How the Blackhawks can win the Cup

10-171460575-smallMy series preview and prediction have already been posted, meaning it’s now time to take a closer look at the Blackhawks and what they need to do to bring home Lord Stanley for a third time in six years.

The Hawks are coming off of what many are calling one of their toughest series in the Toews-Kane era. The Ducks were arguably the deepest team that the Blackhawks have faced in a seven game series in recent years, as well as one of the biggest. Anaheim, or more specifically Ryan Kesler, was sure that there was no way any human being could withstand the physical pounding induced by the Ducks and still win the series. Well, that may be true because the Blackhawks aren’t really humans. They are more along the lines of indestructible machines that don’t seem to care what style of hockey you play. They’ll simply adjust and still find a way to win.

Over the course of the Western Conference Final, we saw what kind of team the Blackhawks truly are this year. Not to take anything away from Nashville or Minnesota, but neither team really pushed the Hawks to their limit in nearly each game of the series like the Ducks just did.

In beating Anaheim, we learned/rediscovered the fact that this group of Blackhawks players never backs down when faced with adversity and has too much experience, leadership, and heart to lose. We also learned that this Hawks team is the deepest team in the NHL at the forward position; a huge reason for their victory over the Ducks.

Duncan Keith, as if trying to remind us all of his superhuman abilities, logged more minutes against Anaheim than in any previous playoff series he had played, yet only seemed to get stronger as the series prolonged. If the playoffs ended today, he’d be a top three candidate for the Conn Smythe Trophy as the playoff MVP.

Looking ahead now to their date with Tampa Bay in the Stanley Cup Final, here’s what the Blackhawks must do to win:

  1. Four-line production. I’ve said it a couple times already, and I’ll say it again. The Blackhawks need to keep getting production from all four lines. Their bottom two 1383642_616596775058148_1814435643_nlines are what kept them alive in the WCF before Toews and Kane were reunited on the top line and took over the show. Assuming the lines from Game 7 stick heading into Game 1 with Tampa, it would be safe to think the Hawks’ top line will continue producing, and possibly at an even higher rate than they already have been due to there being no more Ryan Kesler on the other side. The second line of Bickell, Richards, and Hossa looked pretty solid in Game 7 (despite Bickell sitting with an injury most of the night), and this line could be a key to victory for the Hawks in this series. With Hossa starting to get hot and Richards looking more and more like his old self, rolling two formidable lines could be huge against Tampa. The third and fourth lines of the Hawks just need to keep doing what they’ve been doing. Keep in mind that the Hawks just knocked off Anaheim without Patrick Sharp scoring a single goal in the series. If he gets going now, look out.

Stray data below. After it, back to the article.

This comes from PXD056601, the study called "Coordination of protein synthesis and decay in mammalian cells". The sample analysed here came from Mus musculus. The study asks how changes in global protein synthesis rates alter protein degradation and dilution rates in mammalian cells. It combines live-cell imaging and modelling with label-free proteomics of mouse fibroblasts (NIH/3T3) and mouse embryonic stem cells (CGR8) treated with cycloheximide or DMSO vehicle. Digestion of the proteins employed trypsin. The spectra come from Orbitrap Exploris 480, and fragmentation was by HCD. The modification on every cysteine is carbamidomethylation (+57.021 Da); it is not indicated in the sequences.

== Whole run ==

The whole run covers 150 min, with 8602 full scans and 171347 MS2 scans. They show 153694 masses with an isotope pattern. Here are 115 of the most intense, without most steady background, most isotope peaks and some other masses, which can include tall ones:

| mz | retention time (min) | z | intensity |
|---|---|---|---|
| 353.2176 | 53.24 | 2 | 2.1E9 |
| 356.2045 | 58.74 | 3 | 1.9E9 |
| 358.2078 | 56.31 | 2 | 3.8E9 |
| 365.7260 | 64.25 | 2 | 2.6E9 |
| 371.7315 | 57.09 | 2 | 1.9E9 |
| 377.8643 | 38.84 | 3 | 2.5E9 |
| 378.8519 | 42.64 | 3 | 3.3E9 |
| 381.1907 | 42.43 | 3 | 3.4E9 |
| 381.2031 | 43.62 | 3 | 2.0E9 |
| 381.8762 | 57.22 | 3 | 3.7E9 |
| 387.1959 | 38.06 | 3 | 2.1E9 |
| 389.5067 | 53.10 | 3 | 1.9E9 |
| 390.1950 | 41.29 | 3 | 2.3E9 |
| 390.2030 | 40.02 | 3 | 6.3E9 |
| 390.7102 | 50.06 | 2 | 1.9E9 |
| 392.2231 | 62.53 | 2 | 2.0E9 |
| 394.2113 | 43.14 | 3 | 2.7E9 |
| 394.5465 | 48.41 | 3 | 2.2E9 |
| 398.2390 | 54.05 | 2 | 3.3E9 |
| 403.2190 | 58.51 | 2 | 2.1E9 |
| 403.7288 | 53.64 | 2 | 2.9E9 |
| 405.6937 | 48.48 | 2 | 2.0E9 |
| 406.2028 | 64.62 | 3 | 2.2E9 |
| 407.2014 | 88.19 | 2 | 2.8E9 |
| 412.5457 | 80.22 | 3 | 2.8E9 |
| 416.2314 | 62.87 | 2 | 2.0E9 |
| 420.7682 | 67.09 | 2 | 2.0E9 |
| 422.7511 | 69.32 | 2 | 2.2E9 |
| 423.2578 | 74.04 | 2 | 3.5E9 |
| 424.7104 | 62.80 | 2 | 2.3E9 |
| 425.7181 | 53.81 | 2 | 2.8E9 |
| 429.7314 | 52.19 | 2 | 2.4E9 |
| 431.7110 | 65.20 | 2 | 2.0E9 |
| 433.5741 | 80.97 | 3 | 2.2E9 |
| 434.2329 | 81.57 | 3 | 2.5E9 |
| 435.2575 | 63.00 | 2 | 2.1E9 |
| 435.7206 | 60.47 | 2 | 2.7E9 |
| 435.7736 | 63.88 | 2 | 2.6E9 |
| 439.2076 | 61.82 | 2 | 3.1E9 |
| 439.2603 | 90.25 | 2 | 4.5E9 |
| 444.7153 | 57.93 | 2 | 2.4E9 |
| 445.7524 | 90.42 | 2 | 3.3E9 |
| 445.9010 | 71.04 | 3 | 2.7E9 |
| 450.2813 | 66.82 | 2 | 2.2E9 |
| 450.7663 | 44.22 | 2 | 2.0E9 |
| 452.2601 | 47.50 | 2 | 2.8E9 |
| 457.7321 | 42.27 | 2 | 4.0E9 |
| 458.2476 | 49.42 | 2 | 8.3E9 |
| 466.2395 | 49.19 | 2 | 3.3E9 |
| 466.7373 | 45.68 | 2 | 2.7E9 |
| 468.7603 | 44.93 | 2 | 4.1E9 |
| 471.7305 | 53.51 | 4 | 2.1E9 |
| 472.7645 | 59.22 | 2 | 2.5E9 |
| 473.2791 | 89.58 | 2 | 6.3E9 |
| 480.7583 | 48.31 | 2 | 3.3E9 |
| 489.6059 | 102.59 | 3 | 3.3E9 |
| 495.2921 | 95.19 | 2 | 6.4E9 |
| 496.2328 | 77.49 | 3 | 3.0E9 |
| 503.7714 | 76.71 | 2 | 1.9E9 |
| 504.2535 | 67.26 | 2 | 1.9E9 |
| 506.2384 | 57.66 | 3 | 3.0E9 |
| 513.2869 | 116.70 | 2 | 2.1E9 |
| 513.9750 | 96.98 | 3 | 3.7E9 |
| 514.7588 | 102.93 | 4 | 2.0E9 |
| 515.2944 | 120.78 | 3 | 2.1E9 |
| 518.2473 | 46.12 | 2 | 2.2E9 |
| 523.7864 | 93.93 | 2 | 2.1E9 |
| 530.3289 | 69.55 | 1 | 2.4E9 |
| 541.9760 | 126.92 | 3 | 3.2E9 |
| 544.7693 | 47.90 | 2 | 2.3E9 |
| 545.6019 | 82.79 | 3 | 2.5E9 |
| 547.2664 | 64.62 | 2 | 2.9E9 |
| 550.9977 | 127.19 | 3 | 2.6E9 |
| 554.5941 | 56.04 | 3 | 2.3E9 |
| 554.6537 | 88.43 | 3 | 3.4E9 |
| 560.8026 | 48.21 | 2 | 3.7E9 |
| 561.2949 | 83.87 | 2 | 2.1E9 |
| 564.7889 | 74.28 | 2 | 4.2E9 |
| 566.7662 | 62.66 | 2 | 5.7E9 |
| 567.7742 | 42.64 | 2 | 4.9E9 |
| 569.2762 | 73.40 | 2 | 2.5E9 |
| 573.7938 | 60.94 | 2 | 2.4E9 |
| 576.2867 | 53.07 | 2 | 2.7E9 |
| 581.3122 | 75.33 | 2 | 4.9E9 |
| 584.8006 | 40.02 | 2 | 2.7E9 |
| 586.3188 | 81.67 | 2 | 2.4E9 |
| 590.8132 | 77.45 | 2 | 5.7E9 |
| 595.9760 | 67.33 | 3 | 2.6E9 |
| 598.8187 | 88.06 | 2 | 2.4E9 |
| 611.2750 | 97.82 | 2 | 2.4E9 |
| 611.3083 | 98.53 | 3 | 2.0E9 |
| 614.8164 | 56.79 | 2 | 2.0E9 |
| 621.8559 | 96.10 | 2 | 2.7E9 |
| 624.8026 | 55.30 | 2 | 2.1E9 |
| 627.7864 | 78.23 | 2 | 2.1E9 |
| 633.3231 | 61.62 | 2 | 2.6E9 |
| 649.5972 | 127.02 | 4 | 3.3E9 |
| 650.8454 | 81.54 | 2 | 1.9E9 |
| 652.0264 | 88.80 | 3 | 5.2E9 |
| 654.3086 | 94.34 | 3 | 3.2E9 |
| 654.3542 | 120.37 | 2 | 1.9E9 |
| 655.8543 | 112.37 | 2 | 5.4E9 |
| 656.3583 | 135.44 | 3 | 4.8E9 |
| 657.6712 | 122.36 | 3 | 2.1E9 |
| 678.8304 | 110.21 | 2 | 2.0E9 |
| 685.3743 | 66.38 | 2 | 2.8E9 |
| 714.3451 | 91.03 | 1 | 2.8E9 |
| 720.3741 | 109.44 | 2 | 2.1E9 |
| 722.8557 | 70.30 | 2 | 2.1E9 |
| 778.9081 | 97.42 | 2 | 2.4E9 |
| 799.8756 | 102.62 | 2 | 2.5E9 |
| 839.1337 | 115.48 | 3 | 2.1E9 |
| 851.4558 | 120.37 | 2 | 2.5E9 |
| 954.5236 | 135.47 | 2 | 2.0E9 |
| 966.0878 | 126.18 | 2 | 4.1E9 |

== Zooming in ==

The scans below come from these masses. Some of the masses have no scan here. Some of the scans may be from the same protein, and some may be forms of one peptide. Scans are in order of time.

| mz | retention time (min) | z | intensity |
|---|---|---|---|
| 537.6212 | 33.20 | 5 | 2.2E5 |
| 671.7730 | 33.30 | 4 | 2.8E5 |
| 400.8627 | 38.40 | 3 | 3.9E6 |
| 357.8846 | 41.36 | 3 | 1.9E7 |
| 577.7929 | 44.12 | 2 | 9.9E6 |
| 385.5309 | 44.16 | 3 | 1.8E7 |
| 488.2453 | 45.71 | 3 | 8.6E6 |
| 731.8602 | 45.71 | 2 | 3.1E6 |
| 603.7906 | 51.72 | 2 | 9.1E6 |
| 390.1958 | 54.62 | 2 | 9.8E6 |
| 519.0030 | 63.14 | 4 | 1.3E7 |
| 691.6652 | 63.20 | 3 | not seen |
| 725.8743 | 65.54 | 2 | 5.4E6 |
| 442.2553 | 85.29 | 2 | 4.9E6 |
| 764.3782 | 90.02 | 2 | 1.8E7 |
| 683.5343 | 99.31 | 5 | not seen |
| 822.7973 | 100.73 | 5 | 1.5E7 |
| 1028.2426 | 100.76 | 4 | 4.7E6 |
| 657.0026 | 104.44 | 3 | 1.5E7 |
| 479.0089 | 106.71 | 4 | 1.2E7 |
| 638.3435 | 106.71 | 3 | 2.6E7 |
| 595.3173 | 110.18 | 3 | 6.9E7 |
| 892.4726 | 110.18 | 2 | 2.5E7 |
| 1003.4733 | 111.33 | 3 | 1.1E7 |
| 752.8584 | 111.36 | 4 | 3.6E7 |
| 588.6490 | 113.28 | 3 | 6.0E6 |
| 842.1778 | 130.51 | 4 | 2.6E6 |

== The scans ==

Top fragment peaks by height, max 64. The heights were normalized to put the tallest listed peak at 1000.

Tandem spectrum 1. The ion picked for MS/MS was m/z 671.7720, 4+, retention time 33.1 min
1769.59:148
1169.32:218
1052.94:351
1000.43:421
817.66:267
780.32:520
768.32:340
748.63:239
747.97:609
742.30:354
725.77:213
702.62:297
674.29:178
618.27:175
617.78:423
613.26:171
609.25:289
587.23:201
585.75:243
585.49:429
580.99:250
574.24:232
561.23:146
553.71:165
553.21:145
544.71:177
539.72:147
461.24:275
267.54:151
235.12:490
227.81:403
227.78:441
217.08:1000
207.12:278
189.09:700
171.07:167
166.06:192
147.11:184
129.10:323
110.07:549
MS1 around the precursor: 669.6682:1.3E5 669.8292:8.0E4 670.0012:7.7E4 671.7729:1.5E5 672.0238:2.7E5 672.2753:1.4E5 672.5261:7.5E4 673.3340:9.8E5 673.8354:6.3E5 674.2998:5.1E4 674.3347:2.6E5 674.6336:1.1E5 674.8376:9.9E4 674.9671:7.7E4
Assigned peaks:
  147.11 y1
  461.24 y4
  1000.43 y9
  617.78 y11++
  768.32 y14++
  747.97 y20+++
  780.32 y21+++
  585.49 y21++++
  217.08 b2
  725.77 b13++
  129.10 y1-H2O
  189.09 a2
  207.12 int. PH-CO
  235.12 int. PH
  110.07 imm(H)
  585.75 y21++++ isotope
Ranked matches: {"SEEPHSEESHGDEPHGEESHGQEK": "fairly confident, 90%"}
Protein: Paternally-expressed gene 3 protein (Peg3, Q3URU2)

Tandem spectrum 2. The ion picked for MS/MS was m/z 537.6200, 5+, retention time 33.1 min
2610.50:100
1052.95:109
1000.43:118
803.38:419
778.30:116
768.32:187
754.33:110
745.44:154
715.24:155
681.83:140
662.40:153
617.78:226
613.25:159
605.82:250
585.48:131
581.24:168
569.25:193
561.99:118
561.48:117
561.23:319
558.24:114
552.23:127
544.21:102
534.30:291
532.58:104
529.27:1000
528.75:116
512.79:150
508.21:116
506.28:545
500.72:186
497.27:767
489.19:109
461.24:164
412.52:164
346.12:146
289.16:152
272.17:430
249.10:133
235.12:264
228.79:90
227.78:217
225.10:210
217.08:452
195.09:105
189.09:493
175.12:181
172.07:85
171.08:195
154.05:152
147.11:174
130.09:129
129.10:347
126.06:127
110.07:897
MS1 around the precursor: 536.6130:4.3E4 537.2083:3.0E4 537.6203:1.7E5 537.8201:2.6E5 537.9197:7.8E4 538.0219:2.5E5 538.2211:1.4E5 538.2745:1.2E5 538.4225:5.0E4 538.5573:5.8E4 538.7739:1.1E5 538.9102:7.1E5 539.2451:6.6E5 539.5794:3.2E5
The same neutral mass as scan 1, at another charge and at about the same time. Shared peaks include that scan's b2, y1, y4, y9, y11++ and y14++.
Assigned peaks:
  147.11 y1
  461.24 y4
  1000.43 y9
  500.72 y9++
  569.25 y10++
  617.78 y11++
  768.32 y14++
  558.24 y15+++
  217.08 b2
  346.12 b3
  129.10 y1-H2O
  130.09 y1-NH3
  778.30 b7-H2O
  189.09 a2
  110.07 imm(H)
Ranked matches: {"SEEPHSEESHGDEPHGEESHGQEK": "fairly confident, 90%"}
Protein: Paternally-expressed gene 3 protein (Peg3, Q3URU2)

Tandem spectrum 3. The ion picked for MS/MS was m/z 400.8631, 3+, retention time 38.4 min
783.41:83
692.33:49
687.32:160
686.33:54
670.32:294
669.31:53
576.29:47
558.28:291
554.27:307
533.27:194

2. Stabilize Tampa’s top six. Nearly ALL of Tampa Bay’s scoring in these playoffs has come from their top two lines. The leading scorer on either of their bottom two lines, Ryan Callahan, has a grand total of just FOUR points this postseason. If the Blackhawks can take away some of the scoring from even just one of the Lightning’s top two lines, Tampa will be in trouble and their bottom six will be forced to produce. It’s hard to win the Stanley Cup while getting production from just two lines.
  3. Keep up the good D. Despite using basically four and a half defensemen against the Ducks, the Blackhawks’ blue liners still played a really solid series. Duncan Anaheim Ducks v Chicago Blackhawks - Game SixKeith is playing out of this world right now and is looking like the planet’s best d-man yet again. Brent Seabrook has been just what he’s needed to be defensively this postseason, while also coming up with big goals along the way. Niklas Hjalmarsson keeps blocking shots and is arguably the Hawks’ best d-man in the defensive zone, which is saying something. Johnny Oduya is having an incredible postseason, which has allowed Quenneville to pair him up with Hjalmarsson and Seabrook at any point in time. As for the fifth and sixth d-men, it’s now Kyle Cumiskey and David Rundblad filling those slots. Kimmo Timonen and Michal Roszival started the playoffs as the Hawks’ last two defensemen, but have since been benched and injured respectively. Given Tampa’s lack of size and good speed, Kyle Cumiskey may very well see his role increase this series. He’s quick and likes playing a fast game. If David Rundblad can simply do what he did in games 6 and 7 against Anaheim, he’ll be fine.
  4. Win or play to a draw on special teams. The Blackhawks’ powerplay has been rather ineffective for much of these playoffs, despite getting a couple big goals in Game 7 against the Ducks. When given a man advantage in this series, the Hawks have got to at least generate chances and momentum, and preferably score. Too many times have they given their opponent momentum by getting nothing going on the powerplay. That can’t continue happening now. As for the penalty kill, the Blackhawks have gotten better in that area recently, but will be going up against a usually potent powerplay of the Lightning. Killing off penalties, as usual, will be key. If the Hawks can win or at least come out even in special teams against the Lightning, I like the Blackhawks’ chances due to their depth advantage at even strength.